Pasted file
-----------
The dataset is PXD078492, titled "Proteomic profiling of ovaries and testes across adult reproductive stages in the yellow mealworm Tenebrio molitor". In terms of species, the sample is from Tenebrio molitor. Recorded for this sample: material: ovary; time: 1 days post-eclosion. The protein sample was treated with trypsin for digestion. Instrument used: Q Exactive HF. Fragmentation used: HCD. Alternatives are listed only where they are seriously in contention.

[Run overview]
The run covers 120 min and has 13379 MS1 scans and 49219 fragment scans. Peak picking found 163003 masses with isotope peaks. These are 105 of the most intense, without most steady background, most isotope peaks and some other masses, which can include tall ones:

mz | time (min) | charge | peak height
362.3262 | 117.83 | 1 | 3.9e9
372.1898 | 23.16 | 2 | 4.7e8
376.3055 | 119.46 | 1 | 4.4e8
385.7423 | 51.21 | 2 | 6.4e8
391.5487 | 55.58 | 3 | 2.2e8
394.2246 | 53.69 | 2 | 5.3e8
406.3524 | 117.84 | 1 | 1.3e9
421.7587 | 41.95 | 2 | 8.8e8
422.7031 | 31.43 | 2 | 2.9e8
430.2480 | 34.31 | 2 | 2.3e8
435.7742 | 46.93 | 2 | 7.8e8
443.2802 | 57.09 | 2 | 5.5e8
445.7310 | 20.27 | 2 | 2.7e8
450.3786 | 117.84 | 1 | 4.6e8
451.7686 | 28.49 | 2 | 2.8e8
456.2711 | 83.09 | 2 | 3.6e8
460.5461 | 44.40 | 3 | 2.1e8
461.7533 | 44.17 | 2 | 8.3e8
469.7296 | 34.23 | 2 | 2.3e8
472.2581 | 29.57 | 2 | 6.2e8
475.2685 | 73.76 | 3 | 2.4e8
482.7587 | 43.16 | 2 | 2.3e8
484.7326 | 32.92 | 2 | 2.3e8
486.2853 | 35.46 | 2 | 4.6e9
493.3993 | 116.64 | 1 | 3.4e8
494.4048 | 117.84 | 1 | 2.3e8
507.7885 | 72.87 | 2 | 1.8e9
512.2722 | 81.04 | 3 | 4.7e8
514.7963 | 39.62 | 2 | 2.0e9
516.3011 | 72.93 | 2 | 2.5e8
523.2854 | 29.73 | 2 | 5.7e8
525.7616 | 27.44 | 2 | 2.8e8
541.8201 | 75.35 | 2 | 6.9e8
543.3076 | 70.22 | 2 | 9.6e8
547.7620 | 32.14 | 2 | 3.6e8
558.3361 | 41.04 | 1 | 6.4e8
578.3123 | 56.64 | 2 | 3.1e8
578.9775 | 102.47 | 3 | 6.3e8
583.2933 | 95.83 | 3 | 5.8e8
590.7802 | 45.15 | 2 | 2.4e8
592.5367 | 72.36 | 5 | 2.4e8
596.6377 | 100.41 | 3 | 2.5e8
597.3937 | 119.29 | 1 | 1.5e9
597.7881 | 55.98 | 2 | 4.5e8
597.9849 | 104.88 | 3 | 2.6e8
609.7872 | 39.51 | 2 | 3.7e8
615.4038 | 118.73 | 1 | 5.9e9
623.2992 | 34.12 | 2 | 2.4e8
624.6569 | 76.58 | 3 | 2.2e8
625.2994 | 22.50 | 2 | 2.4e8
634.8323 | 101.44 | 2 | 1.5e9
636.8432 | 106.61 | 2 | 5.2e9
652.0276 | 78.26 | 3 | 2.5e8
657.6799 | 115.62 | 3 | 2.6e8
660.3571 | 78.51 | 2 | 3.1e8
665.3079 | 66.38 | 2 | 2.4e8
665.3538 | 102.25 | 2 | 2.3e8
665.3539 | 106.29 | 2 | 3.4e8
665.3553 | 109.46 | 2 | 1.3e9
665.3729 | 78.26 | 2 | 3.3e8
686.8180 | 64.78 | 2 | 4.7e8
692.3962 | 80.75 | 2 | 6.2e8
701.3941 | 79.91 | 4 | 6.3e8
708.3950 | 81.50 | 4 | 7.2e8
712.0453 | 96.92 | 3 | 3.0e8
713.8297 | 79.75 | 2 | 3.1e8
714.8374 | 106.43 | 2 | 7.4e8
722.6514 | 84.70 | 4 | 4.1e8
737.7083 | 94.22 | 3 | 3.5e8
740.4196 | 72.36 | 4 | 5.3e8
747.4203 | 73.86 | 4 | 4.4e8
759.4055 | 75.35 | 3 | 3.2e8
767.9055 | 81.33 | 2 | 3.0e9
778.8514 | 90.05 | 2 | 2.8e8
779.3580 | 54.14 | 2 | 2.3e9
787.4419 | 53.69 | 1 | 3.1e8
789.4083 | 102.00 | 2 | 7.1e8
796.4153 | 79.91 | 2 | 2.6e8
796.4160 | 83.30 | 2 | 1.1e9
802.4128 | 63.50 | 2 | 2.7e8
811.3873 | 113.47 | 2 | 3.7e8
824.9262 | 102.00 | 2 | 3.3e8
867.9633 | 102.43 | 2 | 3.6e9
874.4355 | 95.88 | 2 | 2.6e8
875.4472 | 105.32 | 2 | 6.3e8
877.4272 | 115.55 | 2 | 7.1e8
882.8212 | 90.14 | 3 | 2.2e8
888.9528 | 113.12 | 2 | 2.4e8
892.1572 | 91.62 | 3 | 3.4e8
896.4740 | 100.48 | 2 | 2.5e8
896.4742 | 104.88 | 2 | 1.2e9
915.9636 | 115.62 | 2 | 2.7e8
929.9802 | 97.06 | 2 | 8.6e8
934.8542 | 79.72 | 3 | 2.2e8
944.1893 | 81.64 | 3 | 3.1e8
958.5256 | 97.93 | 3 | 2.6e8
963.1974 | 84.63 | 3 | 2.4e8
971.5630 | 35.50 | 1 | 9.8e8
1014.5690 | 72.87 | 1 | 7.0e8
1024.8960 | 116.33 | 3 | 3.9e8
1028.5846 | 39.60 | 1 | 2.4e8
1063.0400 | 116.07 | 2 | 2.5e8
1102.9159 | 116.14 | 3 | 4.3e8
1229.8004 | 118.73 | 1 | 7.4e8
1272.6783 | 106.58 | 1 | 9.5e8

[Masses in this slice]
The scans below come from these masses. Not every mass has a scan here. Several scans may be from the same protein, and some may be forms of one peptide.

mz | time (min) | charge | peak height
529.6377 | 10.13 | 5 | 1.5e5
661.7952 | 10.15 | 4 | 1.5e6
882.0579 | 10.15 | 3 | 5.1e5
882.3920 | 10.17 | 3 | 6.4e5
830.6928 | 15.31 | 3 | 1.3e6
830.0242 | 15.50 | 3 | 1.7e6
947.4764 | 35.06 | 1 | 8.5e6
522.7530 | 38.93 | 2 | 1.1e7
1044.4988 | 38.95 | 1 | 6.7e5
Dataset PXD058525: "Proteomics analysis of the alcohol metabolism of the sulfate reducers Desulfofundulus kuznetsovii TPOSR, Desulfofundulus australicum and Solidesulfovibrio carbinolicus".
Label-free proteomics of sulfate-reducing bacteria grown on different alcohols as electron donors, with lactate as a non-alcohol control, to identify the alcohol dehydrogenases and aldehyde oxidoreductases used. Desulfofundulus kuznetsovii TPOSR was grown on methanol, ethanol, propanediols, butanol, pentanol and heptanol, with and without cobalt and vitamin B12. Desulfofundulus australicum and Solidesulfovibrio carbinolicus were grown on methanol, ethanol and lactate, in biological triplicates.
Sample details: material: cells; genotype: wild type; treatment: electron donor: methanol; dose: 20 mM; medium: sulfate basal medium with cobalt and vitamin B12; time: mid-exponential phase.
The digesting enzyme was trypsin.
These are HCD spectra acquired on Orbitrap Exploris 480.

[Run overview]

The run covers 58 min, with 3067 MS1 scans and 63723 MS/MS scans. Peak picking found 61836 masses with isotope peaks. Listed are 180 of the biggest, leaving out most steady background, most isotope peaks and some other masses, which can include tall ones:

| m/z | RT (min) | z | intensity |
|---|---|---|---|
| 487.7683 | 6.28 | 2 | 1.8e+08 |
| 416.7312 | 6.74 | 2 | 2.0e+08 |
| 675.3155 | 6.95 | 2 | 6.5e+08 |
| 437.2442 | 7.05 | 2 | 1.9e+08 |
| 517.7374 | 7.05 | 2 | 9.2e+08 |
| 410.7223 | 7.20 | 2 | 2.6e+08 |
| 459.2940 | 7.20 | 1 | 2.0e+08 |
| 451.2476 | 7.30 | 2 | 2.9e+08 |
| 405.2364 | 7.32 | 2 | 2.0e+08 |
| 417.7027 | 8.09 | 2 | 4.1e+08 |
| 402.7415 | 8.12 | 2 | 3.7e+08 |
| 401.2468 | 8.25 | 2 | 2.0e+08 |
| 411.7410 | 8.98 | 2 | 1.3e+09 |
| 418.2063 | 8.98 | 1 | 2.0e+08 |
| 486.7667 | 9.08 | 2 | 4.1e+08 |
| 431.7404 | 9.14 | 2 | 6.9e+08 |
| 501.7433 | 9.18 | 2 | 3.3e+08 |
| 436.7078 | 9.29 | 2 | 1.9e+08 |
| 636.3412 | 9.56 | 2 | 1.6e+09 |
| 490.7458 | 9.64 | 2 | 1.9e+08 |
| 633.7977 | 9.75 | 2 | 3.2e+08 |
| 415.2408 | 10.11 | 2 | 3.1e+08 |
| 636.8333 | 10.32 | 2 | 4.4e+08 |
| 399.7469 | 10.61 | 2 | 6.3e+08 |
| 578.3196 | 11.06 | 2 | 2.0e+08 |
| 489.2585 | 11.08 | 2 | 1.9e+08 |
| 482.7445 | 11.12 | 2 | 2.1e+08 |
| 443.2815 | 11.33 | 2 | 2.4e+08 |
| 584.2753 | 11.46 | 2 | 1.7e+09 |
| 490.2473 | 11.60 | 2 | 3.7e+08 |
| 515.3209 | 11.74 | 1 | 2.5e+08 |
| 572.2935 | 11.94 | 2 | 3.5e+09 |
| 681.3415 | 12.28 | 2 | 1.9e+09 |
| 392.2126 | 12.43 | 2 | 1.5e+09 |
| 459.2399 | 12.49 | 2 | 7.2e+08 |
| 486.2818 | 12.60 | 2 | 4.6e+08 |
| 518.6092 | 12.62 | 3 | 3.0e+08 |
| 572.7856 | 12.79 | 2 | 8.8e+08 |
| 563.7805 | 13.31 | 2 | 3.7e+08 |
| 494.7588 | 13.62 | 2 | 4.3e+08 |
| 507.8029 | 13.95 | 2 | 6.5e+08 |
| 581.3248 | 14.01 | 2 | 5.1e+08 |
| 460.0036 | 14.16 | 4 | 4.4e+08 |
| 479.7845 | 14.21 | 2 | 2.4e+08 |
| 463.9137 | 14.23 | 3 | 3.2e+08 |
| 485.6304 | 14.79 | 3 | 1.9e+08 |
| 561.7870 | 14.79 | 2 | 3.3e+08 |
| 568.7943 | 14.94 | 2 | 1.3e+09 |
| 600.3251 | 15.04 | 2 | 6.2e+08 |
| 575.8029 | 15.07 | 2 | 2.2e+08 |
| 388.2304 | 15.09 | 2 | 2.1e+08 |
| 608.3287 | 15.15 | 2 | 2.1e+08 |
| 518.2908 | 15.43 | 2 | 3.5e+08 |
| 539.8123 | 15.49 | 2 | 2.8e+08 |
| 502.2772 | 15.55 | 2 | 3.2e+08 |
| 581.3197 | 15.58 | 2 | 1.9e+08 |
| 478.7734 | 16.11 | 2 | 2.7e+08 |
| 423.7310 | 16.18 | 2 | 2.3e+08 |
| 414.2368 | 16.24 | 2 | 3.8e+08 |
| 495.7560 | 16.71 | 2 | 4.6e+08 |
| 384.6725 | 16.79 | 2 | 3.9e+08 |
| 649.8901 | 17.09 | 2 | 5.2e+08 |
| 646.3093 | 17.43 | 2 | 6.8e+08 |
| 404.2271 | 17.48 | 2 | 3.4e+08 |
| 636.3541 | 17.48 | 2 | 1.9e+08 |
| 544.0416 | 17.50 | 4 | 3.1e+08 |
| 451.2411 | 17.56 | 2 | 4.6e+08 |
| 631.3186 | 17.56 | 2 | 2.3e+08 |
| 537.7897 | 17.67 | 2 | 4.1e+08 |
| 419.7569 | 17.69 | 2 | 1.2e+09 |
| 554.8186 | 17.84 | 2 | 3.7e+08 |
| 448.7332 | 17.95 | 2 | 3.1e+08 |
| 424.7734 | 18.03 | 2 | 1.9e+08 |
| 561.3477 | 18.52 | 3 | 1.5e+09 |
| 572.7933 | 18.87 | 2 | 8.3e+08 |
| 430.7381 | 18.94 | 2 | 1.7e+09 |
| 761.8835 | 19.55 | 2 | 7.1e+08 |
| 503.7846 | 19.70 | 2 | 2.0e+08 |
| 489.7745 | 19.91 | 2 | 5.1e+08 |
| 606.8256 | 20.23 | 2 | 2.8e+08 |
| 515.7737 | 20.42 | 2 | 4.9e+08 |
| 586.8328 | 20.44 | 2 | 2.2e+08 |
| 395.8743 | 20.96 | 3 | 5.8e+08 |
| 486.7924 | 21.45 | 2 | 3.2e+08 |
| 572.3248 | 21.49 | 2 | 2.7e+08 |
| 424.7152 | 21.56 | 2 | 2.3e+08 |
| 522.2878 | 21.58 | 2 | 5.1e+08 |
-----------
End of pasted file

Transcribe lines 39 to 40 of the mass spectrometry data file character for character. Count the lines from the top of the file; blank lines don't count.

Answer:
547.7620 | 32.14 | 2 | 3.6e8
558.3361 | 41.04 | 1 | 6.4e8